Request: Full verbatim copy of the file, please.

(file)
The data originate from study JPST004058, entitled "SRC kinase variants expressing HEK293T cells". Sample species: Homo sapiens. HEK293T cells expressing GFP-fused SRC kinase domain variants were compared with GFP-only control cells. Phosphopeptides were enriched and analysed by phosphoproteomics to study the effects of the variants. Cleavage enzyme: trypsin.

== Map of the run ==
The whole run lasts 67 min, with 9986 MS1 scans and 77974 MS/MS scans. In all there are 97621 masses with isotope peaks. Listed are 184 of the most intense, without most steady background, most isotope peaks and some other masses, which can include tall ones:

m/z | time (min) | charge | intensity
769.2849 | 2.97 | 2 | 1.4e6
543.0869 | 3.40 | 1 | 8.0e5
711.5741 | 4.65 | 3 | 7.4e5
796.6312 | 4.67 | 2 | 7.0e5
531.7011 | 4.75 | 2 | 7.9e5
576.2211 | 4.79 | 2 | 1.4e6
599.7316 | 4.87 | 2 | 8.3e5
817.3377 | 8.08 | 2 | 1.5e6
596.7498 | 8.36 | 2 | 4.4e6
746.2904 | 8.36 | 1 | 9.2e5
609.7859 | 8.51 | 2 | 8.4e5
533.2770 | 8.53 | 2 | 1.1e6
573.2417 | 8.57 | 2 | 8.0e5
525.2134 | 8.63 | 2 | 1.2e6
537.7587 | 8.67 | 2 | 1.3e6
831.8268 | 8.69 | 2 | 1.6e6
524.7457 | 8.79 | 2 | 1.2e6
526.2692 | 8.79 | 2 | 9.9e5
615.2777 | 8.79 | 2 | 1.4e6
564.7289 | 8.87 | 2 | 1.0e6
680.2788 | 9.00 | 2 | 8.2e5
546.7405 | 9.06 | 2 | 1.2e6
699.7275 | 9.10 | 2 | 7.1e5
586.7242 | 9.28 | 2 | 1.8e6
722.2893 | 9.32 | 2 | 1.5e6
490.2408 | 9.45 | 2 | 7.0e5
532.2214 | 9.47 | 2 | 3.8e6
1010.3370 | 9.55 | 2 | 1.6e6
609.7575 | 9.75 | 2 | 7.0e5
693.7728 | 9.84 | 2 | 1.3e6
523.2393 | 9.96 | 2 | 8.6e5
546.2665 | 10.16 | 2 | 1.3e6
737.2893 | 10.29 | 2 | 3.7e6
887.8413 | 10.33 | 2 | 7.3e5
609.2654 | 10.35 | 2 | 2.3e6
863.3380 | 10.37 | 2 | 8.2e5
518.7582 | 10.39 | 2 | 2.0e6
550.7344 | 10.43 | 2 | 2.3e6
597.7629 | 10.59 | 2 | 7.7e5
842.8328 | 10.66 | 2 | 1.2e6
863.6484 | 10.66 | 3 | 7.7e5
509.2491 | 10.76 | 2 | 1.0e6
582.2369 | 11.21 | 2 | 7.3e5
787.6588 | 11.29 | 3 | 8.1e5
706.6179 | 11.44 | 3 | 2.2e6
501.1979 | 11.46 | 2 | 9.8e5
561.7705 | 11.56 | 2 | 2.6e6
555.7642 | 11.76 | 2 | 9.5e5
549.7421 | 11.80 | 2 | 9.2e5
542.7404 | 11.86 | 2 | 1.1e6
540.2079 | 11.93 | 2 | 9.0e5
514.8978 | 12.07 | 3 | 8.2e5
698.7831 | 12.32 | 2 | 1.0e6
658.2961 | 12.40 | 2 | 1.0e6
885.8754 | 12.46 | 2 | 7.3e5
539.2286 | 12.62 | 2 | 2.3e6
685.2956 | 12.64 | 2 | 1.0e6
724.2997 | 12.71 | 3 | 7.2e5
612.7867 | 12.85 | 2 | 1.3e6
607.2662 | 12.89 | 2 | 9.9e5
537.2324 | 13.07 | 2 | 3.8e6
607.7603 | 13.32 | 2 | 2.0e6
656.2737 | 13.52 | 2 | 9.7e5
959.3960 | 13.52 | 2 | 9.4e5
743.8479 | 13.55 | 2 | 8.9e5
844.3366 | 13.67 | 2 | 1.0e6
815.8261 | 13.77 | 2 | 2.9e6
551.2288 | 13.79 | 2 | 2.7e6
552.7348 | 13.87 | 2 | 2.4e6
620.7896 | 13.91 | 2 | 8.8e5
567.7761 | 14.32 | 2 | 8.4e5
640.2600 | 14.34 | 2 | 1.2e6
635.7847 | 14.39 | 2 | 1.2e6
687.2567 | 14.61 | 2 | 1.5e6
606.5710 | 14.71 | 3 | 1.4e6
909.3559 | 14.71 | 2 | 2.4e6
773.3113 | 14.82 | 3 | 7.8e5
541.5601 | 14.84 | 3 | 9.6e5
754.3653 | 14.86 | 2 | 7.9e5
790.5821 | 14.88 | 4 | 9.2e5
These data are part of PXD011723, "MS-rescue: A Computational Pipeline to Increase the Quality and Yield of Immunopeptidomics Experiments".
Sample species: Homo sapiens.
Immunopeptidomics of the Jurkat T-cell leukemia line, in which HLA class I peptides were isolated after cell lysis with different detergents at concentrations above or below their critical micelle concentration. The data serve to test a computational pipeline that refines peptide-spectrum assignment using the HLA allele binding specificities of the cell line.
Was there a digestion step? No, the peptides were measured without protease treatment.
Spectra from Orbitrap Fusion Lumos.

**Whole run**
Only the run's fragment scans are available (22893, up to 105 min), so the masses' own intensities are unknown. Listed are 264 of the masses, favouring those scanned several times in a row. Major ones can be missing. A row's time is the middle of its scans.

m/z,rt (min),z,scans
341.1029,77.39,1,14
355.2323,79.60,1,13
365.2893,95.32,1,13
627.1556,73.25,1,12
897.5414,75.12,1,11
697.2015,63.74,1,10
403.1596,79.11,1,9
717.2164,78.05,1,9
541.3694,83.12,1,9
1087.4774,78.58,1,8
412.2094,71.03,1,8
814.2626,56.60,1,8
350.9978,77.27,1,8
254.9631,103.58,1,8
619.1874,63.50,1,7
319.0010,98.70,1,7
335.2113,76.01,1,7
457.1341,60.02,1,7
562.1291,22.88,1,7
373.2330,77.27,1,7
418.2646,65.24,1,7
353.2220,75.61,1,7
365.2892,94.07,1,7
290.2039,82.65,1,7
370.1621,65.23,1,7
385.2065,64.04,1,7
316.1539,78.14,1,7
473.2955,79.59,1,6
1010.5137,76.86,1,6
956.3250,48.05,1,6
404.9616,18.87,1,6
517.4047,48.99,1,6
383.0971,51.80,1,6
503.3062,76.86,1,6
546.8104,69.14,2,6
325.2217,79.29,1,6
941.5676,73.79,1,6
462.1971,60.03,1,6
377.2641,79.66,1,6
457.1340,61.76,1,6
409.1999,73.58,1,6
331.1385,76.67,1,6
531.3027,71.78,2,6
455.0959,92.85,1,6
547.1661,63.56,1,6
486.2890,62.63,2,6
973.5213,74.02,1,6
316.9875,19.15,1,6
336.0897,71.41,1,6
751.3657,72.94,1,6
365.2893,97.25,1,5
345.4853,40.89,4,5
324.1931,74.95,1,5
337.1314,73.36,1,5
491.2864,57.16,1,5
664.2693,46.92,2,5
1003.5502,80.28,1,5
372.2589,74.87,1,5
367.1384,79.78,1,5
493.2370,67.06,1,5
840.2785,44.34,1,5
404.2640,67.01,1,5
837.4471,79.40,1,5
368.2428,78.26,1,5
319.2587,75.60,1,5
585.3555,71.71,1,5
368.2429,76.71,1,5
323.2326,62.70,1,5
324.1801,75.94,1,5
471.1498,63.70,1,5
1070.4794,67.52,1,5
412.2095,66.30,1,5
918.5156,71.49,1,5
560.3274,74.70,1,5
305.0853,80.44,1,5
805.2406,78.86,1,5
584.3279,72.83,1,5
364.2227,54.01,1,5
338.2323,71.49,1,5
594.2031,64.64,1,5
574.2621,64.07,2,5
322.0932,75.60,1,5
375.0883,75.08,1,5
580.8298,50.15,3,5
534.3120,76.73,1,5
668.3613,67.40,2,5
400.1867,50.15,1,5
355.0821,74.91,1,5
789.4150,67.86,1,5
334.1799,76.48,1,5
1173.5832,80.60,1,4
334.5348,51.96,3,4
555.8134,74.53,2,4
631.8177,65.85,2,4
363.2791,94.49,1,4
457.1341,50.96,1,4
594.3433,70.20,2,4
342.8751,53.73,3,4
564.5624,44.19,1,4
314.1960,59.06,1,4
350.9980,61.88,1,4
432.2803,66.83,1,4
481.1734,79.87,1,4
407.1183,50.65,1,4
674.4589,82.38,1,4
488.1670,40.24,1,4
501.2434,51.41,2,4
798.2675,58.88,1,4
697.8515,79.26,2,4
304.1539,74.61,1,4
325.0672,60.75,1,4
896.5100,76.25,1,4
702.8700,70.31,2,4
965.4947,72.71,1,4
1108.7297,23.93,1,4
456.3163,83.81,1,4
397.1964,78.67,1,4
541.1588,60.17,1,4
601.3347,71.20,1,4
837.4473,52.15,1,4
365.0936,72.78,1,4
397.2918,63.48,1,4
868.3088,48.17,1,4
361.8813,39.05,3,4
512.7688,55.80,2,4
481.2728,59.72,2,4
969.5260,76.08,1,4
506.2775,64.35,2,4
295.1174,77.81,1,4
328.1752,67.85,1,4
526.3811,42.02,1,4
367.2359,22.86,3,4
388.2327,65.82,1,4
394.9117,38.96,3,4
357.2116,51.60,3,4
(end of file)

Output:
The data originate from study JPST004058, entitled "SRC kinase variants expressing HEK293T cells". Sample species: Homo sapiens. HEK293T cells expressing GFP-fused SRC kinase domain variants were compared with GFP-only control cells. Phosphopeptides were enriched and analysed by phosphoproteomics to study the effects of the variants. Cleavage enzyme: trypsin.

== Map of the run ==
The whole run lasts 67 min, with 9986 MS1 scans and 77974 MS/MS scans. In all there are 97621 masses with isotope peaks. Listed are 184 of the most intense, without most steady background, most isotope peaks and some other masses, which can include tall ones:

m/z | time (min) | charge | intensity
769.2849 | 2.97 | 2 | 1.4e6
543.0869 | 3.40 | 1 | 8.0e5
711.5741 | 4.65 | 3 | 7.4e5
796.6312 | 4.67 | 2 | 7.0e5
531.7011 | 4.75 | 2 | 7.9e5
576.2211 | 4.79 | 2 | 1.4e6
599.7316 | 4.87 | 2 | 8.3e5
817.3377 | 8.08 | 2 | 1.5e6
596.7498 | 8.36 | 2 | 4.4e6
746.2904 | 8.36 | 1 | 9.2e5
609.7859 | 8.51 | 2 | 8.4e5
533.2770 | 8.53 | 2 | 1.1e6
573.2417 | 8.57 | 2 | 8.0e5
525.2134 | 8.63 | 2 | 1.2e6
537.7587 | 8.67 | 2 | 1.3e6
831.8268 | 8.69 | 2 | 1.6e6
524.7457 | 8.79 | 2 | 1.2e6
526.2692 | 8.79 | 2 | 9.9e5
615.2777 | 8.79 | 2 | 1.4e6
564.7289 | 8.87 | 2 | 1.0e6
680.2788 | 9.00 | 2 | 8.2e5
546.7405 | 9.06 | 2 | 1.2e6
699.7275 | 9.10 | 2 | 7.1e5
586.7242 | 9.28 | 2 | 1.8e6
722.2893 | 9.32 | 2 | 1.5e6
490.2408 | 9.45 | 2 | 7.0e5
532.2214 | 9.47 | 2 | 3.8e6
1010.3370 | 9.55 | 2 | 1.6e6
609.7575 | 9.75 | 2 | 7.0e5
693.7728 | 9.84 | 2 | 1.3e6
523.2393 | 9.96 | 2 | 8.6e5
546.2665 | 10.16 | 2 | 1.3e6
737.2893 | 10.29 | 2 | 3.7e6
887.8413 | 10.33 | 2 | 7.3e5
609.2654 | 10.35 | 2 | 2.3e6
863.3380 | 10.37 | 2 | 8.2e5
518.7582 | 10.39 | 2 | 2.0e6
550.7344 | 10.43 | 2 | 2.3e6
597.7629 | 10.59 | 2 | 7.7e5
842.8328 | 10.66 | 2 | 1.2e6
863.6484 | 10.66 | 3 | 7.7e5
509.2491 | 10.76 | 2 | 1.0e6
582.2369 | 11.21 | 2 | 7.3e5
787.6588 | 11.29 | 3 | 8.1e5
706.6179 | 11.44 | 3 | 2.2e6
501.1979 | 11.46 | 2 | 9.8e5
561.7705 | 11.56 | 2 | 2.6e6
555.7642 | 11.76 | 2 | 9.5e5
549.7421 | 11.80 | 2 | 9.2e5
542.7404 | 11.86 | 2 | 1.1e6
540.2079 | 11.93 | 2 | 9.0e5
514.8978 | 12.07 | 3 | 8.2e5
698.7831 | 12.32 | 2 | 1.0e6
658.2961 | 12.40 | 2 | 1.0e6
885.8754 | 12.46 | 2 | 7.3e5
539.2286 | 12.62 | 2 | 2.3e6
685.2956 | 12.64 | 2 | 1.0e6
724.2997 | 12.71 | 3 | 7.2e5
612.7867 | 12.85 | 2 | 1.3e6
607.2662 | 12.89 | 2 | 9.9e5
537.2324 | 13.07 | 2 | 3.8e6
607.7603 | 13.32 | 2 | 2.0e6
656.2737 | 13.52 | 2 | 9.7e5
959.3960 | 13.52 | 2 | 9.4e5
743.8479 | 13.55 | 2 | 8.9e5
844.3366 | 13.67 | 2 | 1.0e6
815.8261 | 13.77 | 2 | 2.9e6
551.2288 | 13.79 | 2 | 2.7e6
552.7348 | 13.87 | 2 | 2.4e6
620.7896 | 13.91 | 2 | 8.8e5
567.7761 | 14.32 | 2 | 8.4e5
640.2600 | 14.34 | 2 | 1.2e6
635.7847 | 14.39 | 2 | 1.2e6
687.2567 | 14.61 | 2 | 1.5e6
606.5710 | 14.71 | 3 | 1.4e6
909.3559 | 14.71 | 2 | 2.4e6
773.3113 | 14.82 | 3 | 7.8e5
541.5601 | 14.84 | 3 | 9.6e5
754.3653 | 14.86 | 2 | 7.9e5
790.5821 | 14.88 | 4 | 9.2e5
These data are part of PXD011723, "MS-rescue: A Computational Pipeline to Increase the Quality and Yield of Immunopeptidomics Experiments".
Sample species: Homo sapiens.
Immunopeptidomics of the Jurkat T-cell leukemia line, in which HLA class I peptides were isolated after cell lysis with different detergents at concentrations above or below their critical micelle concentration. The data serve to test a computational pipeline that refines peptide-spectrum assignment using the HLA allele binding specificities of the cell line.
Was there a digestion step? No, the peptides were measured without protease treatment.
Spectra from Orbitrap Fusion Lumos.

**Whole run**
Only the run's fragment scans are available (22893, up to 105 min), so the masses' own intensities are unknown. Listed are 264 of the masses, favouring those scanned several times in a row. Major ones can be missing. A row's time is the middle of its scans.

m/z,rt (min),z,scans
341.1029,77.39,1,14
355.2323,79.60,1,13
365.2893,95.32,1,13
627.1556,73.25,1,12
897.5414,75.12,1,11
697.2015,63.74,1,10
403.1596,79.11,1,9
717.2164,78.05,1,9
541.3694,83.12,1,9
1087.4774,78.58,1,8
412.2094,71.03,1,8
814.2626,56.60,1,8
350.9978,77.27,1,8
254.9631,103.58,1,8
619.1874,63.50,1,7
319.0010,98.70,1,7
335.2113,76.01,1,7
457.1341,60.02,1,7
562.1291,22.88,1,7
373.2330,77.27,1,7
418.2646,65.24,1,7
353.2220,75.61,1,7
365.2892,94.07,1,7
290.2039,82.65,1,7
370.1621,65.23,1,7
385.2065,64.04,1,7
316.1539,78.14,1,7
473.2955,79.59,1,6
1010.5137,76.86,1,6
956.3250,48.05,1,6
404.9616,18.87,1,6
517.4047,48.99,1,6
383.0971,51.80,1,6
503.3062,76.86,1,6
546.8104,69.14,2,6
325.2217,79.29,1,6
941.5676,73.79,1,6
462.1971,60.03,1,6
377.2641,79.66,1,6
457.1340,61.76,1,6
409.1999,73.58,1,6
331.1385,76.67,1,6
531.3027,71.78,2,6
455.0959,92.85,1,6
547.1661,63.56,1,6
486.2890,62.63,2,6
973.5213,74.02,1,6
316.9875,19.15,1,6
336.0897,71.41,1,6
751.3657,72.94,1,6
365.2893,97.25,1,5
345.4853,40.89,4,5
324.1931,74.95,1,5
337.1314,73.36,1,5
491.2864,57.16,1,5
664.2693,46.92,2,5
1003.5502,80.28,1,5
372.2589,74.87,1,5
367.1384,79.78,1,5
493.2370,67.06,1,5
840.2785,44.34,1,5
404.2640,67.01,1,5
837.4471,79.40,1,5
368.2428,78.26,1,5
319.2587,75.60,1,5
585.3555,71.71,1,5
368.2429,76.71,1,5
323.2326,62.70,1,5
324.1801,75.94,1,5
471.1498,63.70,1,5
1070.4794,67.52,1,5
412.2095,66.30,1,5
918.5156,71.49,1,5
560.3274,74.70,1,5
305.0853,80.44,1,5
805.2406,78.86,1,5
584.3279,72.83,1,5
364.2227,54.01,1,5
338.2323,71.49,1,5
594.2031,64.64,1,5
574.2621,64.07,2,5
322.0932,75.60,1,5
375.0883,75.08,1,5
580.8298,50.15,3,5
534.3120,76.73,1,5
668.3613,67.40,2,5
400.1867,50.15,1,5
355.0821,74.91,1,5
789.4150,67.86,1,5
334.1799,76.48,1,5
1173.5832,80.60,1,4
334.5348,51.96,3,4
555.8134,74.53,2,4
631.8177,65.85,2,4
363.2791,94.49,1,4
457.1341,50.96,1,4
594.3433,70.20,2,4
342.8751,53.73,3,4
564.5624,44.19,1,4
314.1960,59.06,1,4
350.9980,61.88,1,4
432.2803,66.83,1,4
481.1734,79.87,1,4
407.1183,50.65,1,4
674.4589,82.38,1,4
488.1670,40.24,1,4
501.2434,51.41,2,4
798.2675,58.88,1,4
697.8515,79.26,2,4
304.1539,74.61,1,4
325.0672,60.75,1,4
896.5100,76.25,1,4
702.8700,70.31,2,4
965.4947,72.71,1,4
1108.7297,23.93,1,4
456.3163,83.81,1,4
397.1964,78.67,1,4
541.1588,60.17,1,4
601.3347,71.20,1,4
837.4473,52.15,1,4
365.0936,72.78,1,4
397.2918,63.48,1,4
868.3088,48.17,1,4
361.8813,39.05,3,4
512.7688,55.80,2,4
481.2728,59.72,2,4
969.5260,76.08,1,4
506.2775,64.35,2,4
295.1174,77.81,1,4
328.1752,67.85,1,4
526.3811,42.02,1,4
367.2359,22.86,3,4
388.2327,65.82,1,4
394.9117,38.96,3,4
357.2116,51.60,3,4